A transporter was seen with a barrel section of New Glenn at the warehouse on the campus. This would indicate that some production of launch vehicle segments is underway at the factory, located on site at Exploration Park.

Production activity is also reported to be high at Blue Origin’s Huntsville, Alabama, and Kent, Washington facilities.

An article thought to be a New Glenn segment seen on a transporter. (Credit: Max Evans for NSF/L2)

Blue Origin is also working on additions to its South Campus that would support space vehicle manufacturing. A maintenance support facility, chemical process facility, warehouse expansion, and a temporary office compound have been mentioned in an environmental resource management plan filed with the state of Florida.

Blue Origin hopes to conduct the first flight of New Glenn next year, though it remains to be seen whether the schedule holds. The version of the BE-4 slated for New Glenn, with reuse capability, needs to be ready, and the BE-4 needs to prove itself on the ULA Vulcan rocket later this year.

The flight engines for the first Vulcan launch were delivered and installed on the rocket’s first stage, and tanking tests on both stages were conducted. However, there was an issue with the GSE hooked to the Centaur V upper stage during its test.

In addition, the investigation into a test that ended in an explosion at Marshall Space Flight Center has caused the first Vulcan launch to be pushed back to at least the end of July. The wet dress rehearsal for Vulcan is currently set for early July. A launch in the late summer of 2023 would likely be the first realistic opportunity for the inaugural flight.

In other Blue Origin news, New Shepard is preparing for a return to flight. New Shepard flight NS-23 failed last year due to a structural fatigue failure on the engine nozzle, and work has been done to prevent a recurrence. The stage lost on the flight had been reused a number of times, and material fatigue issues, in general, can bear watching as more space vehicles are reused in the coming years.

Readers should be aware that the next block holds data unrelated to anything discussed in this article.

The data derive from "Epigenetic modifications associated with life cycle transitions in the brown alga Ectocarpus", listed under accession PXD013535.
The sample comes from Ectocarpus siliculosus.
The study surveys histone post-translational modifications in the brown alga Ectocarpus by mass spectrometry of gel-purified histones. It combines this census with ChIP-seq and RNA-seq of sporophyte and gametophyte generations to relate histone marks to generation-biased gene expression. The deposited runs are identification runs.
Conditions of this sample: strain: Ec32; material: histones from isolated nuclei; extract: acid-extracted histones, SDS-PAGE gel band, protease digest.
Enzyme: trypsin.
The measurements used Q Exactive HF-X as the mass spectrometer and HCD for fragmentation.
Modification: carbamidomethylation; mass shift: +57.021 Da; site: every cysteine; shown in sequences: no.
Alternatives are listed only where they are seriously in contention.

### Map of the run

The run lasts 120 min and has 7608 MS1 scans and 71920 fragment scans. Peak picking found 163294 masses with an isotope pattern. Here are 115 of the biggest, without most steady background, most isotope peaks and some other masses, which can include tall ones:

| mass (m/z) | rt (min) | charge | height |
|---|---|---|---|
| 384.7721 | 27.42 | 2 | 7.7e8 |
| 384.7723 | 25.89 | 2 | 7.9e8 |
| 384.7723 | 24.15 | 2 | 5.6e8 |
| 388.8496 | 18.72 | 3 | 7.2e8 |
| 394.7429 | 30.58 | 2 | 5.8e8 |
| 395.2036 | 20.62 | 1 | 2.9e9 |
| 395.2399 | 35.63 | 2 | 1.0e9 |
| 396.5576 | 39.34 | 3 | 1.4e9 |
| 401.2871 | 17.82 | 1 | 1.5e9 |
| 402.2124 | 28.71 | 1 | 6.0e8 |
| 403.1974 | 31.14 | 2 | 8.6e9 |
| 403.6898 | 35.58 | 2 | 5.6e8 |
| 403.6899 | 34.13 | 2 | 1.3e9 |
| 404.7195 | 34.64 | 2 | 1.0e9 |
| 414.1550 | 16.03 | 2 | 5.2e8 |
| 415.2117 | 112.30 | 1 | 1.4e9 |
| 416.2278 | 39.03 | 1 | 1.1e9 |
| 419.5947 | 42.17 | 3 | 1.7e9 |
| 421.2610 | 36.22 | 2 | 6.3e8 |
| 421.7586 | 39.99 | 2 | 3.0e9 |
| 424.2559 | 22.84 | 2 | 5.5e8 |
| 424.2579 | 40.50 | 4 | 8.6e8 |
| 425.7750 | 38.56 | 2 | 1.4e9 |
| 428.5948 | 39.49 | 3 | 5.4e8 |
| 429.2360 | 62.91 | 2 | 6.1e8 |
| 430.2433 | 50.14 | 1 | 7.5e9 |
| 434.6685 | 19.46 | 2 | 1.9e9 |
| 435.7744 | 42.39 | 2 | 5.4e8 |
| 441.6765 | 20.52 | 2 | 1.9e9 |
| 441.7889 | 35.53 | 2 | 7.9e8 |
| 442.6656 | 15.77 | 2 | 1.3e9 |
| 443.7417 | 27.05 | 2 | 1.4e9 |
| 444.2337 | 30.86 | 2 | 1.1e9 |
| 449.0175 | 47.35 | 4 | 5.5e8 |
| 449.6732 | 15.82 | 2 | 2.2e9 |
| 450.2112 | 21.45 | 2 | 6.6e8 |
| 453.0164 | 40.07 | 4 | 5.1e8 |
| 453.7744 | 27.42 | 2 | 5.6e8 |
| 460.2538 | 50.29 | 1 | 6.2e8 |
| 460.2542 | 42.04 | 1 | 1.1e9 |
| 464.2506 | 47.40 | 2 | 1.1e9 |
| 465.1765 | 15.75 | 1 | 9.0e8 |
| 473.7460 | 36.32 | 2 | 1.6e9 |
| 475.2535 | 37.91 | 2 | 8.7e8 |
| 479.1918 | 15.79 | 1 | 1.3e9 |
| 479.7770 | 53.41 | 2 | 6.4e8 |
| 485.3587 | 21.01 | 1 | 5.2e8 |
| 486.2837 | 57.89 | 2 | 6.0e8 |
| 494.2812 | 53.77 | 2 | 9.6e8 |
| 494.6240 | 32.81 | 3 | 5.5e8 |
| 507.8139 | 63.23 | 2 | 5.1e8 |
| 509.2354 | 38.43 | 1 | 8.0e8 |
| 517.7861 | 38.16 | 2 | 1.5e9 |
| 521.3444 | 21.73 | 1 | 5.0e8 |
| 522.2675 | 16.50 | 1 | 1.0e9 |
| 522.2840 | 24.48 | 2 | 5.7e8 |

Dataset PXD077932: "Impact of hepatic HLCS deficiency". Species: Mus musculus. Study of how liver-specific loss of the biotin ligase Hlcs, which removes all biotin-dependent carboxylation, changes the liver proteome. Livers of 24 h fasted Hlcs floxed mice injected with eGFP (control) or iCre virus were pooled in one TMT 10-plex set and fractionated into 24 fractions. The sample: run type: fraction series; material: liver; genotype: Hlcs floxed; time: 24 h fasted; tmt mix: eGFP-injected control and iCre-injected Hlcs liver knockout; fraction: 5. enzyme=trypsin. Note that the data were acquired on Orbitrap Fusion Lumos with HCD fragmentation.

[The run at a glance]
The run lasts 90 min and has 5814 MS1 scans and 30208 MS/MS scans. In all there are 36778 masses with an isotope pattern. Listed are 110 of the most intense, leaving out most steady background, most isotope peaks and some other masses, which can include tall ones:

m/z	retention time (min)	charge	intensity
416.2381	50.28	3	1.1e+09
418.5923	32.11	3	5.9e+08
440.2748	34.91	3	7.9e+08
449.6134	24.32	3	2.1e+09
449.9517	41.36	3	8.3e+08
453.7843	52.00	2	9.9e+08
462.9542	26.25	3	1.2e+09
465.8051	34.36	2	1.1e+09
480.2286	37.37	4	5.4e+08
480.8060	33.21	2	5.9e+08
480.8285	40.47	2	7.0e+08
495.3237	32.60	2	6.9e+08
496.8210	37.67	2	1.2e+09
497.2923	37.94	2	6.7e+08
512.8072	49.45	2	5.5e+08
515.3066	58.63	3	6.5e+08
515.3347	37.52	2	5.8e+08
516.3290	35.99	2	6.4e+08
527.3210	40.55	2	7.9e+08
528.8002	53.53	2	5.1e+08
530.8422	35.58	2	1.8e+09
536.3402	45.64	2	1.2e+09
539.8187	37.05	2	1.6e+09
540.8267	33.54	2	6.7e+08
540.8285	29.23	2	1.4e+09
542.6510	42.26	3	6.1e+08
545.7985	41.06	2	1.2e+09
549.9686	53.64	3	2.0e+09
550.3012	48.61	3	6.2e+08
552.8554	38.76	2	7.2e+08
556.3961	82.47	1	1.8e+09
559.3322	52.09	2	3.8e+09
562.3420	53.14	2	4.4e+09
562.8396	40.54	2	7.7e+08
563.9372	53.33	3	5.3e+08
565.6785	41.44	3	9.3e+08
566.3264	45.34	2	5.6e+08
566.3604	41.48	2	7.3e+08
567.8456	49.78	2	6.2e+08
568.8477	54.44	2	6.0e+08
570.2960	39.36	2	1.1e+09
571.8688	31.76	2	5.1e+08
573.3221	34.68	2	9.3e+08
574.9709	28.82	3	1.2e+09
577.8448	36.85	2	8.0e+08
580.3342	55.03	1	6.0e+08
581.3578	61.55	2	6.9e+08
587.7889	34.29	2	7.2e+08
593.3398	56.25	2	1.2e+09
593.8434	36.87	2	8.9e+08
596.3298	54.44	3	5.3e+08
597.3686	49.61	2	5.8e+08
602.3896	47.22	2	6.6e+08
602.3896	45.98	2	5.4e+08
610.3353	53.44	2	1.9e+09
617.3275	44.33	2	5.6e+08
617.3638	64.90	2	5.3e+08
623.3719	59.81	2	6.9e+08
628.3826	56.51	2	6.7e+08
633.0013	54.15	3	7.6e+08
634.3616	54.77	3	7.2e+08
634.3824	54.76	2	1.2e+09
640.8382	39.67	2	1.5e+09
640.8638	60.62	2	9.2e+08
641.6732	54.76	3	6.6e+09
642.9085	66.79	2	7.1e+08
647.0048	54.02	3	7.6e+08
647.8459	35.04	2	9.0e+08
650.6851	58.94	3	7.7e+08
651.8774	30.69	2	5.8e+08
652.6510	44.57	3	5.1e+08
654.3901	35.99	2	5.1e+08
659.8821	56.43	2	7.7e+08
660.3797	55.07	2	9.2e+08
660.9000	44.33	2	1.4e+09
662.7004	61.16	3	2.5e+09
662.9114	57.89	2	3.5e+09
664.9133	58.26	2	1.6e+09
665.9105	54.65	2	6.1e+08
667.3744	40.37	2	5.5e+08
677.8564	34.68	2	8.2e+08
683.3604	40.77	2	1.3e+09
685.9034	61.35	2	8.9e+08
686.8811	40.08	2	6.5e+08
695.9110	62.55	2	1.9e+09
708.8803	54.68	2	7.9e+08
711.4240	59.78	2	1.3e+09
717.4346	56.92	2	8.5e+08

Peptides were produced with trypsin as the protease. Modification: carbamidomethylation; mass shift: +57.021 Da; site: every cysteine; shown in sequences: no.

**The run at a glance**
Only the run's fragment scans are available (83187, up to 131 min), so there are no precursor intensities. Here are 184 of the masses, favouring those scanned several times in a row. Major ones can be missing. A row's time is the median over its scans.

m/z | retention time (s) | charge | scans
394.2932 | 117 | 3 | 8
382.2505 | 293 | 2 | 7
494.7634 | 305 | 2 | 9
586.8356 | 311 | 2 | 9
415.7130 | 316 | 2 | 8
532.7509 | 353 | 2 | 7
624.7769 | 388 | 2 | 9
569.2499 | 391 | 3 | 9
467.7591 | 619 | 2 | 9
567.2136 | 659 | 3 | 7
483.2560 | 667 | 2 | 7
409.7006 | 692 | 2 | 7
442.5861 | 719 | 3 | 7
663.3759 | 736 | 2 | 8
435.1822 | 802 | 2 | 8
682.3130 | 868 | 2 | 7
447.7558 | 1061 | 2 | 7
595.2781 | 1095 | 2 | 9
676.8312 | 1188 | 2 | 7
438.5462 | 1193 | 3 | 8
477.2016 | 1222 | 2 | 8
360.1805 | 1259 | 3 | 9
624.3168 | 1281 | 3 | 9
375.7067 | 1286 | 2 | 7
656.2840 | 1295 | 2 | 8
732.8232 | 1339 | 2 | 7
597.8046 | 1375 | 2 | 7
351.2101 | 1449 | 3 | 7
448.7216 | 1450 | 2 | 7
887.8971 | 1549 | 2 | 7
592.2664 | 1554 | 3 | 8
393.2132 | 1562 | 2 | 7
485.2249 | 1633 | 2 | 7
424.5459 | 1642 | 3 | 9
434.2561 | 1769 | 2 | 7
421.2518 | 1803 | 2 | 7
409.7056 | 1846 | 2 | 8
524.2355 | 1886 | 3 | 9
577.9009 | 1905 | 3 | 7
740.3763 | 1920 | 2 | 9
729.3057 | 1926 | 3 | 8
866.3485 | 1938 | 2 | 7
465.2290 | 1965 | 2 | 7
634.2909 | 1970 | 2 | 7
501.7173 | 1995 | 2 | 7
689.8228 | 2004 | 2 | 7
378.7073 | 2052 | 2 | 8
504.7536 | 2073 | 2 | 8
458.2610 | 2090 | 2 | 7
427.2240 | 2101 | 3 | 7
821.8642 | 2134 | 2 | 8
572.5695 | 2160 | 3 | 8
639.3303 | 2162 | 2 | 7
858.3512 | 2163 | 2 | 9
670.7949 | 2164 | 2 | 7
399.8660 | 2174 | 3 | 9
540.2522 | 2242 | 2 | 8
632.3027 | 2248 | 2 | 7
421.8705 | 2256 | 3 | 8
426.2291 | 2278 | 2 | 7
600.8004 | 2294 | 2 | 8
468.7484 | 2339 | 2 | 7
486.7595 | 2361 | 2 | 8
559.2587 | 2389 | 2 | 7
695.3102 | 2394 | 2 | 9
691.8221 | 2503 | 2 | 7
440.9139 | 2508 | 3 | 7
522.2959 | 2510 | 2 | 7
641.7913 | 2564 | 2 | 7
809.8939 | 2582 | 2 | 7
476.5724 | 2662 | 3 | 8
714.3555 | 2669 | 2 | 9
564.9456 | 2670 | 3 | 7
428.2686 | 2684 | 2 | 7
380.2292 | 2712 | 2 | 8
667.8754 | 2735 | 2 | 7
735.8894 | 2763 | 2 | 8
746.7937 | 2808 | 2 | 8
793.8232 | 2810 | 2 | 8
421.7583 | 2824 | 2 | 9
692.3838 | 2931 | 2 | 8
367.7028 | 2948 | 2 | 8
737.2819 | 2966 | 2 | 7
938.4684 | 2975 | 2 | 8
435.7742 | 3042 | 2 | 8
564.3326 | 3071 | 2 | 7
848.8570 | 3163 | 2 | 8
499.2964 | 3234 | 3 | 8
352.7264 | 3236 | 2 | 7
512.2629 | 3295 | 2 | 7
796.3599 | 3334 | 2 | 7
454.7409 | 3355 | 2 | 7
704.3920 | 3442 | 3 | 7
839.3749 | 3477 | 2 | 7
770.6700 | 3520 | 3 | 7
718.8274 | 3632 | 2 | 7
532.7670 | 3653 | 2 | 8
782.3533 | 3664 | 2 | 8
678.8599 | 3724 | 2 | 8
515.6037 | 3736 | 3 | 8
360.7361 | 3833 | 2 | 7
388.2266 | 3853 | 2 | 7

The return to flight mission is planned to be a repeat of NS-23 with the same experiments, and like the failed flight, with no crew on board. The schedule for New Shepard’s return to flight, or the return of crewed flights, is not currently known. However, the company hopes to return to flight before the end of 2023.

While Blue Origin works on returning New Shepard to flight, and New Glenn flying, projects like the Blue Moon lander and Orbital Reef – in cooperation with Sierra Nevada – are underway. These projects are more long-term in nature, while the company is working on securing additional business for New Glenn in the nearer term.

Payloads such as NASA’s ESCAPADE mission to Mars, built by Rocket Lab, and Project Kuiper have signed on for New Glenn launches. Project Kuiper, a broadband constellation designed to offer internet service to individual users as a competitor to Starlink, has signed up for 12 New Glenn launches with 15 options.

(Lead image: Blue Origin’s manufacturing and processing facilities at Exploration Park. Credit: Max Evans for NSF/L2)

Related Articles